Parents and carers are often the first to notice that their child is progressing quicker than other children. Research shows parents are the best source of information about their child’s progress, interests and learning style. Parents and carers have an important role to play as their child’s first teacher. 

Supporting Gifted Children in the Early Years (PDF, 985KB) has more information about gifted young children. 

Applying for early entry to school 

Children who are identified as gifted may apply to start school at a younger age. This is called ‘Early Entry’. 

All applications for early entry to school are reviewed by the Early Entry to School Cross Sectoral Placement Committee. 

Parents and carers who want to find more about giftedness in young children and early entry to school should read Early Entry to School Frequently Asked Questions (PDF, 202KB).  

If you are thinking of applying for your child to start school early you need to: 

  • read the Early Entry Guidelines (1027KB, PDF) to find out how to apply. 
  • contact the school principal to talk about it. Make sure you do this early in the year before you think your child should start school. 

After you have spoken with the principal, you need to complete an application form:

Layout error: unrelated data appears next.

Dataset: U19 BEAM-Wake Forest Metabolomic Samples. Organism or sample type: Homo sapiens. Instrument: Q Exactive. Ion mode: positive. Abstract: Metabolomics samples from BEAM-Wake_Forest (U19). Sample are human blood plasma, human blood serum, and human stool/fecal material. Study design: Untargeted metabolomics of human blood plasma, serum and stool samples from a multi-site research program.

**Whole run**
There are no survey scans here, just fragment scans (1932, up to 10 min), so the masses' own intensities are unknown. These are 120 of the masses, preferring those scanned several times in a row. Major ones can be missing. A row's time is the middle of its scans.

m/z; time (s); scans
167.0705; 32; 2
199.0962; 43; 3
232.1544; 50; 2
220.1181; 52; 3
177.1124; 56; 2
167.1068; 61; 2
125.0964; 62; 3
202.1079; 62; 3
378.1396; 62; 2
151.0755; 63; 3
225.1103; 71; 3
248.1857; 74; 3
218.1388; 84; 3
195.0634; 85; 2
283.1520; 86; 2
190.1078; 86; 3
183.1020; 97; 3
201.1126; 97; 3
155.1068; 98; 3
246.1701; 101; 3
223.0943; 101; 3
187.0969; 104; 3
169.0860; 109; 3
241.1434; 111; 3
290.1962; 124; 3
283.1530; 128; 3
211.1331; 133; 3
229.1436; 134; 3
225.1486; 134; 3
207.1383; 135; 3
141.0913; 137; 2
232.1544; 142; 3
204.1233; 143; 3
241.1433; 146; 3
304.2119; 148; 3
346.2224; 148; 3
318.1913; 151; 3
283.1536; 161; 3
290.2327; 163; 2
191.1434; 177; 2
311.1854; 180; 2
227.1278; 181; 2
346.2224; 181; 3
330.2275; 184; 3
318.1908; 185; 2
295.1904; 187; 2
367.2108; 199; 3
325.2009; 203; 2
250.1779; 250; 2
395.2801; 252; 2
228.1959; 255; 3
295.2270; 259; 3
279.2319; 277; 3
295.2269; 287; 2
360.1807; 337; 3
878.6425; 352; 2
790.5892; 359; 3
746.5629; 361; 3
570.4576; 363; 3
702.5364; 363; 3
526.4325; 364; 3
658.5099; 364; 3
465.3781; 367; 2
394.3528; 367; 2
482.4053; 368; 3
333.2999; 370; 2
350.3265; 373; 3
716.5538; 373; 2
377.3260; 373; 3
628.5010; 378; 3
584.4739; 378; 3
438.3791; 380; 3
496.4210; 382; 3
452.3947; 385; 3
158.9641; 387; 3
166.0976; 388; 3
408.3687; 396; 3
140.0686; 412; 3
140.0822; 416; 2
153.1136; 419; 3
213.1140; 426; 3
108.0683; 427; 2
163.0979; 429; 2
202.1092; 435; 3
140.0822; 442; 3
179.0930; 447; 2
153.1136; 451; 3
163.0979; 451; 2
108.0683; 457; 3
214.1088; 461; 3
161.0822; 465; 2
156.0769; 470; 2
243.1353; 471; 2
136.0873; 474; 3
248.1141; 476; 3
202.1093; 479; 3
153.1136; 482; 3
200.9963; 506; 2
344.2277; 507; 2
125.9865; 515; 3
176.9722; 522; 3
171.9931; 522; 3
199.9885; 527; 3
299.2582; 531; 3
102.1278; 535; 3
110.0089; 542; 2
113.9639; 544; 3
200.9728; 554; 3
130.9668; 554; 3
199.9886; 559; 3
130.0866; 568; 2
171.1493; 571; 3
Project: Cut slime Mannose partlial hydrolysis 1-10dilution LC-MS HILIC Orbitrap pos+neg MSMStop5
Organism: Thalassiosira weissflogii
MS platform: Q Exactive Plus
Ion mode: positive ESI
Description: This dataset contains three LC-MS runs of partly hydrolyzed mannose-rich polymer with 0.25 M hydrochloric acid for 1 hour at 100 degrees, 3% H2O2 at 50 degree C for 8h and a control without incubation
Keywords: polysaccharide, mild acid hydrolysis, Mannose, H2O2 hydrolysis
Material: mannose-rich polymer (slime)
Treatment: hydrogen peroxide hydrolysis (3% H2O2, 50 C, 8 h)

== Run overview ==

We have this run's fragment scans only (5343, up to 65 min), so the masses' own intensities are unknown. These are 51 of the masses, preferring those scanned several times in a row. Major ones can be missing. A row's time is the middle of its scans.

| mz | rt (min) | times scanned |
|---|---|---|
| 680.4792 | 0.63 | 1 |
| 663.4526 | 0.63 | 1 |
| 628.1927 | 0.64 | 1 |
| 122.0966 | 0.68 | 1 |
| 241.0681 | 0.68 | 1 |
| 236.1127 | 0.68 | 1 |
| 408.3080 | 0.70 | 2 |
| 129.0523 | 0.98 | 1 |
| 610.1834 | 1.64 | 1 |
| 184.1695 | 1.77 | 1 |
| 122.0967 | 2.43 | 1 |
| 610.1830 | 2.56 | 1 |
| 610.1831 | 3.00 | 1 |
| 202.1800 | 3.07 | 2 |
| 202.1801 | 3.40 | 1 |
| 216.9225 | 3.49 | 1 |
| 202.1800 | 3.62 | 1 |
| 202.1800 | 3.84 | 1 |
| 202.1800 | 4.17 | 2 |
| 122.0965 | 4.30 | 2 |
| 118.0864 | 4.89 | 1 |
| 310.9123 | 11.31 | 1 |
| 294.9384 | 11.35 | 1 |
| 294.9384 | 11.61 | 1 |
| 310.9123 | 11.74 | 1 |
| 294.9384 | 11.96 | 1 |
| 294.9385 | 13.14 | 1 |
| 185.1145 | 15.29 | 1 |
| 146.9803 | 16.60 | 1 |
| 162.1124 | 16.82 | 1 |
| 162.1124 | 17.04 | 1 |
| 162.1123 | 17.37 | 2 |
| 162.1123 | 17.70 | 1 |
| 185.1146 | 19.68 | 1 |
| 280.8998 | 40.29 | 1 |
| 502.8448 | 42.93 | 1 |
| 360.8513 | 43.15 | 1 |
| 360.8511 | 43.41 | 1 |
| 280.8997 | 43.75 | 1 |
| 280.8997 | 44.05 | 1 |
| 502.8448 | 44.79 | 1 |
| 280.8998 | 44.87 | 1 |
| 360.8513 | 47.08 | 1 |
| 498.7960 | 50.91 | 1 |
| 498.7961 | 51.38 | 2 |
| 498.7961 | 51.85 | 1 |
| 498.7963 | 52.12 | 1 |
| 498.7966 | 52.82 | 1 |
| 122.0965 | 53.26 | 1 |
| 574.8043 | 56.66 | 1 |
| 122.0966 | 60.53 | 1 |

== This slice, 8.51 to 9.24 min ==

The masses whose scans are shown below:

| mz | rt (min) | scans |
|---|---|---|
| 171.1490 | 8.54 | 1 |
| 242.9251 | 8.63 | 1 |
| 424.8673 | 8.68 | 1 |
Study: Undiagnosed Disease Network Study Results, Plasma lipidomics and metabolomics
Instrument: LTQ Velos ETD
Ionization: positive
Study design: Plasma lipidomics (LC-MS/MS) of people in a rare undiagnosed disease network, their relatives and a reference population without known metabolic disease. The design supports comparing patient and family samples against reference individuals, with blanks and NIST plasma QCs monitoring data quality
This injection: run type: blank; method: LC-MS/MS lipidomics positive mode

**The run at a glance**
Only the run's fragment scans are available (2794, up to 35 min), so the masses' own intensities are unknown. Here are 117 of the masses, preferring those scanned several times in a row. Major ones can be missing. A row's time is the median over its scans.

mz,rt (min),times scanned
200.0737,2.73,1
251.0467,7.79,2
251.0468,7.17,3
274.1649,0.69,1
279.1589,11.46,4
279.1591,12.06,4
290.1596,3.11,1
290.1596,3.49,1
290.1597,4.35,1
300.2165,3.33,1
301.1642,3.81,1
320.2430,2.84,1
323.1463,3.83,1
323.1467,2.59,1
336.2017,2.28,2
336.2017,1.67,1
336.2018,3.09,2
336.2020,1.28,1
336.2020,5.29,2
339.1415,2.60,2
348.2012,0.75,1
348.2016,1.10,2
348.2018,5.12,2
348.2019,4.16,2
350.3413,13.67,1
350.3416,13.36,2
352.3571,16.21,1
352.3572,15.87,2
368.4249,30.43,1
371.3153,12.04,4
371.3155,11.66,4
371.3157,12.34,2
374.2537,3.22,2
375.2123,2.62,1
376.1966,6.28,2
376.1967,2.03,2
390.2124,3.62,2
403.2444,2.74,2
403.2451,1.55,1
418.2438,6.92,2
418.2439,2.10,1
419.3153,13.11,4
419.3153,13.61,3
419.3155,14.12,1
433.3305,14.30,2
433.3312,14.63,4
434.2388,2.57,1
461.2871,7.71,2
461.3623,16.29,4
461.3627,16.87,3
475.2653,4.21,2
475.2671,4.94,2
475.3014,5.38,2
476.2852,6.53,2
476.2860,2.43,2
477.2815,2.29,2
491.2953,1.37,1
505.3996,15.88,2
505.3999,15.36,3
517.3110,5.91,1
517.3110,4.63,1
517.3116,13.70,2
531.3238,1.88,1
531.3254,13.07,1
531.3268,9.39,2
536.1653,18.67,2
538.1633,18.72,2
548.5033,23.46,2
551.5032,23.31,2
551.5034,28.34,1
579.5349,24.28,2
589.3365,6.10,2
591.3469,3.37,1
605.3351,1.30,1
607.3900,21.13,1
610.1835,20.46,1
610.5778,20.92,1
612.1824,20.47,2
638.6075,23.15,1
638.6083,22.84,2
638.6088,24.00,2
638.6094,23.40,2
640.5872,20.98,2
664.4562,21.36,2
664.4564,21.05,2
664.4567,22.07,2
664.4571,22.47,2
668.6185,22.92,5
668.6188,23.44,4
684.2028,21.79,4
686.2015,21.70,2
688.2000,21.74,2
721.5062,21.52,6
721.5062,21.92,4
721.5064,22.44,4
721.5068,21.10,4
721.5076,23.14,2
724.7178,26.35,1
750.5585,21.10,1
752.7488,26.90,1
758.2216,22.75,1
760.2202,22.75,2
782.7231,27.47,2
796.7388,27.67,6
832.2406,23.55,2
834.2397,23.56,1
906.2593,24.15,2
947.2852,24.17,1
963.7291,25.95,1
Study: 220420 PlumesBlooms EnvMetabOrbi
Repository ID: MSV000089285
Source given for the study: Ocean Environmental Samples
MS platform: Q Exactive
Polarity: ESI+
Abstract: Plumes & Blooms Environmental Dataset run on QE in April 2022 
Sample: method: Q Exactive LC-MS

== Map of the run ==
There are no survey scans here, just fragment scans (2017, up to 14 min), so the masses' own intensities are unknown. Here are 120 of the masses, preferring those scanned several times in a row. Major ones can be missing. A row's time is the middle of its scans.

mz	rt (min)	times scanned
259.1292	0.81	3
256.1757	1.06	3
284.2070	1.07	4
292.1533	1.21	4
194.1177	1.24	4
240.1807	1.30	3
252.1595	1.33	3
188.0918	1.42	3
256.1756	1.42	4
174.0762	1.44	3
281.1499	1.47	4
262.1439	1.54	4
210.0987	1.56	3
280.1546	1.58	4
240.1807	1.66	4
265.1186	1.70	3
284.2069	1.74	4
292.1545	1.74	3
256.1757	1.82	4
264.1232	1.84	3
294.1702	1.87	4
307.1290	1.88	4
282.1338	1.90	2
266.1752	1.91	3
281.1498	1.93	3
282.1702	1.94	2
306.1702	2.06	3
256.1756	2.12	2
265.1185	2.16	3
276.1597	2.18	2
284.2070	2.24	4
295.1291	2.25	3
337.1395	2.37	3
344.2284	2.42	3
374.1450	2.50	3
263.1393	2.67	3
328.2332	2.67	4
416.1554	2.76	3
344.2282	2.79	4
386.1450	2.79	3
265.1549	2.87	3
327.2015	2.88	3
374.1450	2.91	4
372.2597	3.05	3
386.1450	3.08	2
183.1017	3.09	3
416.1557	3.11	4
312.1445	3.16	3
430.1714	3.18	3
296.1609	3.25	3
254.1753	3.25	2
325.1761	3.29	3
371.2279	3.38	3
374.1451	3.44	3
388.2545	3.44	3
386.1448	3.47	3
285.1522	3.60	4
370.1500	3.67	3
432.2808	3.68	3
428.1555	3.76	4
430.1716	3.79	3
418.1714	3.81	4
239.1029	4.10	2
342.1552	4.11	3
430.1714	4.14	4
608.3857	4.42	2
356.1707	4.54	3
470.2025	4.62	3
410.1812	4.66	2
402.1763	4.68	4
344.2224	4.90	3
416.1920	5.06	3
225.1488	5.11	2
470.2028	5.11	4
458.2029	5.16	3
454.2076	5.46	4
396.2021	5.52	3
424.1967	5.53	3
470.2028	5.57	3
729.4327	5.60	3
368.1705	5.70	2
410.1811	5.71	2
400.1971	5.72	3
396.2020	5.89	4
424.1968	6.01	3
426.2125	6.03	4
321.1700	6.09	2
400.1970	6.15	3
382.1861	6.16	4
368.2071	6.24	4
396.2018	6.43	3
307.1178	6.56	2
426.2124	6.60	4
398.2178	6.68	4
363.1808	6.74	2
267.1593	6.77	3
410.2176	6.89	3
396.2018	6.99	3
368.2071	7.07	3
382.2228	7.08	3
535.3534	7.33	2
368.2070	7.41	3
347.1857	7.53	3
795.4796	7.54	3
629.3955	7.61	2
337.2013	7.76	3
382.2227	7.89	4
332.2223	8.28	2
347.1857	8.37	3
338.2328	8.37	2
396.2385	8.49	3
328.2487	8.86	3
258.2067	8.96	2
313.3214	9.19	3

The application from should be given to the school by the end of August. 

A psychologist must use the WPPSI IV test to find out your child’s level of cognitive development, and complete a form to include with your application: 

Make sure the principal has seen your child’s birth certificate and signed the application form. 

All applications for early entry to school are to be emailed to Late applications are accepted. 

Families and schools will get a letter from the Early Entry committee in October to tell them if the application is approved. This allows time for children to start pre-kinder if granted early entry. 


Year level acceleration is another name for grade skipping. There is a process for Principals and schools to use when skipping a grade might be helpful for a gifted learner. Acceleration of Gifted Students Procedures (PDF, 543KB)  explains how acceleration works. Questions and more information should be directed to your school principal.